Pig expressions studied with face recognition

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Face recognition technology is being used in an attempt to detect different emotional states in pigs.

Machine vision experts at the University of the West of England (UWE Bristol) have teamed up with animal behaviourists from Scotland's Rural College (SRUC) in Edinburgh for the study, which it is hoped will lead to a tool that can monitor individual animals' faces and alert farmers to any health and welfare problems.

SRUC research has shown that pigs can signal their intentions to other pigs using expressions. There is also evidence of different expressions when they are in pain or under stress.

At SRUC's Pig Research Centre in Midlothian, scientists are capturing 3D and 2D images of the faces of breeding sows under normal situations that might result in different emotional states. After feeding, for example, sows appear calm and content, and it is hoped this mood is reflected in their expression. Also, if sows experience lameness, the technique will try and detect a difference in expression before and after the pig is given pain relief.

Images are then processed at UWE Bristol's Centre for Machine Vision, where various machine learning techniques are being developed to identify different emotions conveyed by particular expressions.

The team then hopes to develop the technology for on-farm use with commercial partners where individual sows in large herds will be monitored.

Professor Melvyn Smith from UWE Bristol's Centre for Machine Vision, part of the Bristol Robotics Laboratory, said: ‘Machine vision technology offers the potential to realise a low-cost, non-intrusive and practical means to biometrically identify individual animals on the farm. Our work has already demonstrated 97 per cent accuracy at facial recognition in pigs. Our next step will be, for the first time, to explore the potential for using machine vision to automatically recognise facial expressions that are linked with core emotion states, such as happiness or distress, in the identified pigs.’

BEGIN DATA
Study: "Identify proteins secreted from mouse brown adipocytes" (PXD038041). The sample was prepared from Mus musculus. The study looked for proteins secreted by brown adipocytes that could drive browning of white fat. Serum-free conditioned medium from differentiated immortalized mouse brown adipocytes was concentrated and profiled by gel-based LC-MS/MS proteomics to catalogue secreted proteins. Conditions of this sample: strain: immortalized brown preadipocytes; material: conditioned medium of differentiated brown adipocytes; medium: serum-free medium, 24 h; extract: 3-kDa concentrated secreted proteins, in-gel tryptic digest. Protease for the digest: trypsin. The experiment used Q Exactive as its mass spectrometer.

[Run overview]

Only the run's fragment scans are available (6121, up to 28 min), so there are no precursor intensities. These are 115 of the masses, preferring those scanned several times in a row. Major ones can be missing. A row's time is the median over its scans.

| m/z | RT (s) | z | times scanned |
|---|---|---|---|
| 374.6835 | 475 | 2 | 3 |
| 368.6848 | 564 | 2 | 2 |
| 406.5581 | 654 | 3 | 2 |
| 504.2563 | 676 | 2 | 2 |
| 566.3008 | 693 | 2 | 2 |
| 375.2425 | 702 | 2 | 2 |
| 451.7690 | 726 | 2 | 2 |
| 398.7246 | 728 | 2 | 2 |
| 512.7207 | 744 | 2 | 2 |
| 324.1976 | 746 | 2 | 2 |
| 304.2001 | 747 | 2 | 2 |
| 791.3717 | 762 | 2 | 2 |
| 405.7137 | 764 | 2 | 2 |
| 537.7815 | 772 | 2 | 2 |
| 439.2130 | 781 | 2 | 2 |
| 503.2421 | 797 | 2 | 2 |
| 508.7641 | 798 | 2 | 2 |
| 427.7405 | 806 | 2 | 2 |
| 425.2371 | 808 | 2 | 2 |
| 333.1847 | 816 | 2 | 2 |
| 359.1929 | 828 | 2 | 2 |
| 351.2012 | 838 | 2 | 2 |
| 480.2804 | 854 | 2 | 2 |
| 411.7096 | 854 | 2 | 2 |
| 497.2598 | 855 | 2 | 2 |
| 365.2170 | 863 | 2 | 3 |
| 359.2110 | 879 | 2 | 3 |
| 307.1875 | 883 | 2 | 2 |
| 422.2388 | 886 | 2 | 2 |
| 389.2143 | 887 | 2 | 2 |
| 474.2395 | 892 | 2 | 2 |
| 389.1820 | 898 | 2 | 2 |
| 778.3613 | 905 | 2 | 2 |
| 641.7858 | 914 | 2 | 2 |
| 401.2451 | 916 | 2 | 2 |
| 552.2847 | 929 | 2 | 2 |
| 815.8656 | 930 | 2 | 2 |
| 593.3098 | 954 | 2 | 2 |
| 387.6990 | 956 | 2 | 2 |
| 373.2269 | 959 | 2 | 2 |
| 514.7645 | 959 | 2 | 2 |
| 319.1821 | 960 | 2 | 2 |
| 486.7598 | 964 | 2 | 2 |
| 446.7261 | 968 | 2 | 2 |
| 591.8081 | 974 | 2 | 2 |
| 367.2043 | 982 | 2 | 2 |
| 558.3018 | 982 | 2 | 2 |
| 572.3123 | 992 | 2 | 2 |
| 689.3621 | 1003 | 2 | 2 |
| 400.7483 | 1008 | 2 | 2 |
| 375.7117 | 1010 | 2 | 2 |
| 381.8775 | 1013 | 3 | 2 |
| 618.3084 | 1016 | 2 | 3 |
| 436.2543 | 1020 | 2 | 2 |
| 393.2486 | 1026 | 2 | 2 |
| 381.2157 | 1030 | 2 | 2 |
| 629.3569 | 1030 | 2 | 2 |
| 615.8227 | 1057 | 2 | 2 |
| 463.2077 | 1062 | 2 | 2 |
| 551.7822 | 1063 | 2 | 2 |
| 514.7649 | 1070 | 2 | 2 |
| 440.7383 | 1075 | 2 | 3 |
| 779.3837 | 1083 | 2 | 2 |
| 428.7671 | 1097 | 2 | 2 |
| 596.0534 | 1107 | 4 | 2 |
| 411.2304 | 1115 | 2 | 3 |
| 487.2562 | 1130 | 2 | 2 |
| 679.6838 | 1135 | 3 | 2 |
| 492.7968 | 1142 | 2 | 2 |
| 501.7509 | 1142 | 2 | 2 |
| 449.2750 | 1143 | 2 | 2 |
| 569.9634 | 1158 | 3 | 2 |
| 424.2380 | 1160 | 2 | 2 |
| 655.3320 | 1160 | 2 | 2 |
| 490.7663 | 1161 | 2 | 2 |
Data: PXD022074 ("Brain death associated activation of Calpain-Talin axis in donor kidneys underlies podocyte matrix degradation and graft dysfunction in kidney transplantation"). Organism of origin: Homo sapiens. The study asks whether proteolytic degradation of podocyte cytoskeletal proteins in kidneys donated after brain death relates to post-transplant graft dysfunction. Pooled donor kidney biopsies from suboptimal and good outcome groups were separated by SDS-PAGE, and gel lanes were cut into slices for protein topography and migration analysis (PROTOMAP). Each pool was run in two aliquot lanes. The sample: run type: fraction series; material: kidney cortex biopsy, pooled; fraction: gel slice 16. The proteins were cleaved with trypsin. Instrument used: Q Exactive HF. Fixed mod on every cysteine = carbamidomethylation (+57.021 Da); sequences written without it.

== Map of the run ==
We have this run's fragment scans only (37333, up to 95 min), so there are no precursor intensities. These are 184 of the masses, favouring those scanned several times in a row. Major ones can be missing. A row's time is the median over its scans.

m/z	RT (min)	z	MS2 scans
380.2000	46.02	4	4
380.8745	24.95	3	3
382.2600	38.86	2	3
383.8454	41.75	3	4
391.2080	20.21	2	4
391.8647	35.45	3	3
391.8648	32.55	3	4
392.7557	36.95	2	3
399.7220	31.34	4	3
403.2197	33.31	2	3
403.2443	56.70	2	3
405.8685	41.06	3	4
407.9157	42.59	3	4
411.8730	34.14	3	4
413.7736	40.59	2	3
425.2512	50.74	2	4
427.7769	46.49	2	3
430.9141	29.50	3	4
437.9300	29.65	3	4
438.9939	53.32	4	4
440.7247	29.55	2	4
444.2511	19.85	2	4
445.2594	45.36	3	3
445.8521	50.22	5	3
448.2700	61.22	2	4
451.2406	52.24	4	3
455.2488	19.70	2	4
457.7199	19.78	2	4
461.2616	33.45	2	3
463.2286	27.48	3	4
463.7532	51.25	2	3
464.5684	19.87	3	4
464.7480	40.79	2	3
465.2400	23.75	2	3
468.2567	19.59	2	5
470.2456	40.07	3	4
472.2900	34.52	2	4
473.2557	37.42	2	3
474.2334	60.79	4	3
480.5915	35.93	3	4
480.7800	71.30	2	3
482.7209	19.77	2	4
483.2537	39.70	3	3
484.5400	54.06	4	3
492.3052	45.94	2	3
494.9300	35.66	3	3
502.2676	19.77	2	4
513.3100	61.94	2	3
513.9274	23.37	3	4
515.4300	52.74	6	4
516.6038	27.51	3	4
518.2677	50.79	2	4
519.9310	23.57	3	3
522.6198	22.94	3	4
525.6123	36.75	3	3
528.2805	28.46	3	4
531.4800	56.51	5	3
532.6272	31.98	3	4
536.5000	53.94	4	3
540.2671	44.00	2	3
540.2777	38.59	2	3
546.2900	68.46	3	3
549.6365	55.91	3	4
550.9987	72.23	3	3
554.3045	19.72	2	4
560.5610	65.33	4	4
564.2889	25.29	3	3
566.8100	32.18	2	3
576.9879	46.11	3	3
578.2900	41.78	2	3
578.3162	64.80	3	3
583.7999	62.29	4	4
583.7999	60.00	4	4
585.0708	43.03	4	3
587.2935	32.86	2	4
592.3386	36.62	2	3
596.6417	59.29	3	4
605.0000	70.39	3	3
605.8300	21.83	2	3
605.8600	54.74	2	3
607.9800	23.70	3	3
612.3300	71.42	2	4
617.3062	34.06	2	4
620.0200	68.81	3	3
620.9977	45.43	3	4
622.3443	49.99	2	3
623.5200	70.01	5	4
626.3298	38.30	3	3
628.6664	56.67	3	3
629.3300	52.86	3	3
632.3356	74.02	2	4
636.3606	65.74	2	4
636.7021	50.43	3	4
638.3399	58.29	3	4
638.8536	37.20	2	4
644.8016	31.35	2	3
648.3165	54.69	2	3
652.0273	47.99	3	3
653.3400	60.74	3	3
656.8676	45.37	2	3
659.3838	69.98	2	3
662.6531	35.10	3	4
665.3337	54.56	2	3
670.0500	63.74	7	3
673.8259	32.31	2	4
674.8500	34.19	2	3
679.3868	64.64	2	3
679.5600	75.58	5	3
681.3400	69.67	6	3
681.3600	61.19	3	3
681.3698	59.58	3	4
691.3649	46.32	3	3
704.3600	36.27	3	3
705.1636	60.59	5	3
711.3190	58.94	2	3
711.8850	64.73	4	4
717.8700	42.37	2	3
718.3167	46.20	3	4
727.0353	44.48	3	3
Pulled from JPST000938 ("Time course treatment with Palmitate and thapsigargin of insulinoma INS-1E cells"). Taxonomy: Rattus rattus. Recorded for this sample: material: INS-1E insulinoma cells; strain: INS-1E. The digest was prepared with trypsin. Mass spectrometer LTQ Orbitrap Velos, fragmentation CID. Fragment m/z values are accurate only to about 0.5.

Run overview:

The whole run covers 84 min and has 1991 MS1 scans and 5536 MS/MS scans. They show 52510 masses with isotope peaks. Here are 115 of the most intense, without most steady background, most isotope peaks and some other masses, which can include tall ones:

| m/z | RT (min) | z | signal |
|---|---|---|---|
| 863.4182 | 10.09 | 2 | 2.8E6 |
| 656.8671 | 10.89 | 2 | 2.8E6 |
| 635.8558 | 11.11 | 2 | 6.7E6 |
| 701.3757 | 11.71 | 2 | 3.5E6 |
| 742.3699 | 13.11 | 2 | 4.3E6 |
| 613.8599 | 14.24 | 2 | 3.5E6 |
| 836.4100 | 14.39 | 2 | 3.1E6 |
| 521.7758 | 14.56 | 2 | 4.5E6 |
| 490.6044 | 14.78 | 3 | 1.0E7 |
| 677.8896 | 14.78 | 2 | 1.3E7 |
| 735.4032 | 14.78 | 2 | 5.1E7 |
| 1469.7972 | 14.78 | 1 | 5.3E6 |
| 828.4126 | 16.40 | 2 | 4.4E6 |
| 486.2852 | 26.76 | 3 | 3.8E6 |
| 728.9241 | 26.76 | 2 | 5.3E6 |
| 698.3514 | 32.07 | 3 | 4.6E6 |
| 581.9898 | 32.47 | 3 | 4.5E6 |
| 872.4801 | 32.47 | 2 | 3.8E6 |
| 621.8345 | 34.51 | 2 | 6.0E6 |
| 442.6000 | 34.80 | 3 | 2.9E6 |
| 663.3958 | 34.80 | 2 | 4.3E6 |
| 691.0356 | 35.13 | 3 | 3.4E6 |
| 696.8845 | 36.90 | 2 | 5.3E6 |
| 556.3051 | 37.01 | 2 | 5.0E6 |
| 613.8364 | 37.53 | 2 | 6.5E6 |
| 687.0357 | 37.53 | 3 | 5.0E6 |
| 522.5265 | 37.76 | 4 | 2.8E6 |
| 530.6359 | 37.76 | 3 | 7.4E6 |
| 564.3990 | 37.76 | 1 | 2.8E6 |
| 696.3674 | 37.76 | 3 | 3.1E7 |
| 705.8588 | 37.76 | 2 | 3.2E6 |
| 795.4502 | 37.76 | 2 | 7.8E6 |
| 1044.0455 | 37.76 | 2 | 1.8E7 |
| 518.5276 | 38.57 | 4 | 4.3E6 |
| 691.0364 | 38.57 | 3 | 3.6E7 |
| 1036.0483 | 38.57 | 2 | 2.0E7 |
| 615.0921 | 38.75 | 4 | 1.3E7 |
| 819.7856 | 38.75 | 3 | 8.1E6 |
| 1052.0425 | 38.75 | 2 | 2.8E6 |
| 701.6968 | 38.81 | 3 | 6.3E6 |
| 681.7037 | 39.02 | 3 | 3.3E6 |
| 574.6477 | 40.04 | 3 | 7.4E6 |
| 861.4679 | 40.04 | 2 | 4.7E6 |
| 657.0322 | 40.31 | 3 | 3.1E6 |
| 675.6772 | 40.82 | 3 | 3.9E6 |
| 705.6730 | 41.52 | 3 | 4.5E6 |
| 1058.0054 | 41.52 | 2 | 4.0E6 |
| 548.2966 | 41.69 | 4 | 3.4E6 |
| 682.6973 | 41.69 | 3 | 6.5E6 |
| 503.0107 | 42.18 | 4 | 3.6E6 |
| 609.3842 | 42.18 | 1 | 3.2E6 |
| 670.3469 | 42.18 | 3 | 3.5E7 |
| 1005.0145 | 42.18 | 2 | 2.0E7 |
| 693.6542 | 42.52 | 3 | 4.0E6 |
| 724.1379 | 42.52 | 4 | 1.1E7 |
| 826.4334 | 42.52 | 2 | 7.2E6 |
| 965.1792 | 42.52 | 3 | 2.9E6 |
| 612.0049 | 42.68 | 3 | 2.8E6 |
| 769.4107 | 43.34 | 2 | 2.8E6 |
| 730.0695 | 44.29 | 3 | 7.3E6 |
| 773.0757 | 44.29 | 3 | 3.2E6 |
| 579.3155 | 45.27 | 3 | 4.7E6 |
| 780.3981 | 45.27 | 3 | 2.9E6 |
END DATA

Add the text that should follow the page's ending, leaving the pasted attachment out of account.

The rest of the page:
The Centre for Machine Vision has also been working with dairy consultancy, Kingshay, to develop imaging technology to monitor dairy cows when they leave the milking parlour, in order to improve their welfare and productivity. (Keely Portway wrote about the system in our February/March issue.)

Dr Emma Baxter from SRUC said: ‘Early identification of pig health issues gives farmers the potential to improve animal wellbeing by tackling any problems quickly and implementing tailored treatment for individuals. This will reduce production costs by preventing impact of health issues on performance.

‘By focussing on the pig's face, we hope to deliver a truly animal-centric welfare assessment technique, where the animal can "tell" us how it feels about its own individual experiences and environment. This allows insight into both short-term emotional reactions and long-term individual moods of animals under our care.’

The study, which is being funded by the Biotechnology and Biological Sciences Research Council (BBSRC), is also being supported by industry stakeholders JSR Genetics and Garth Pig Practice, as well as precision livestock specialists Agsenze.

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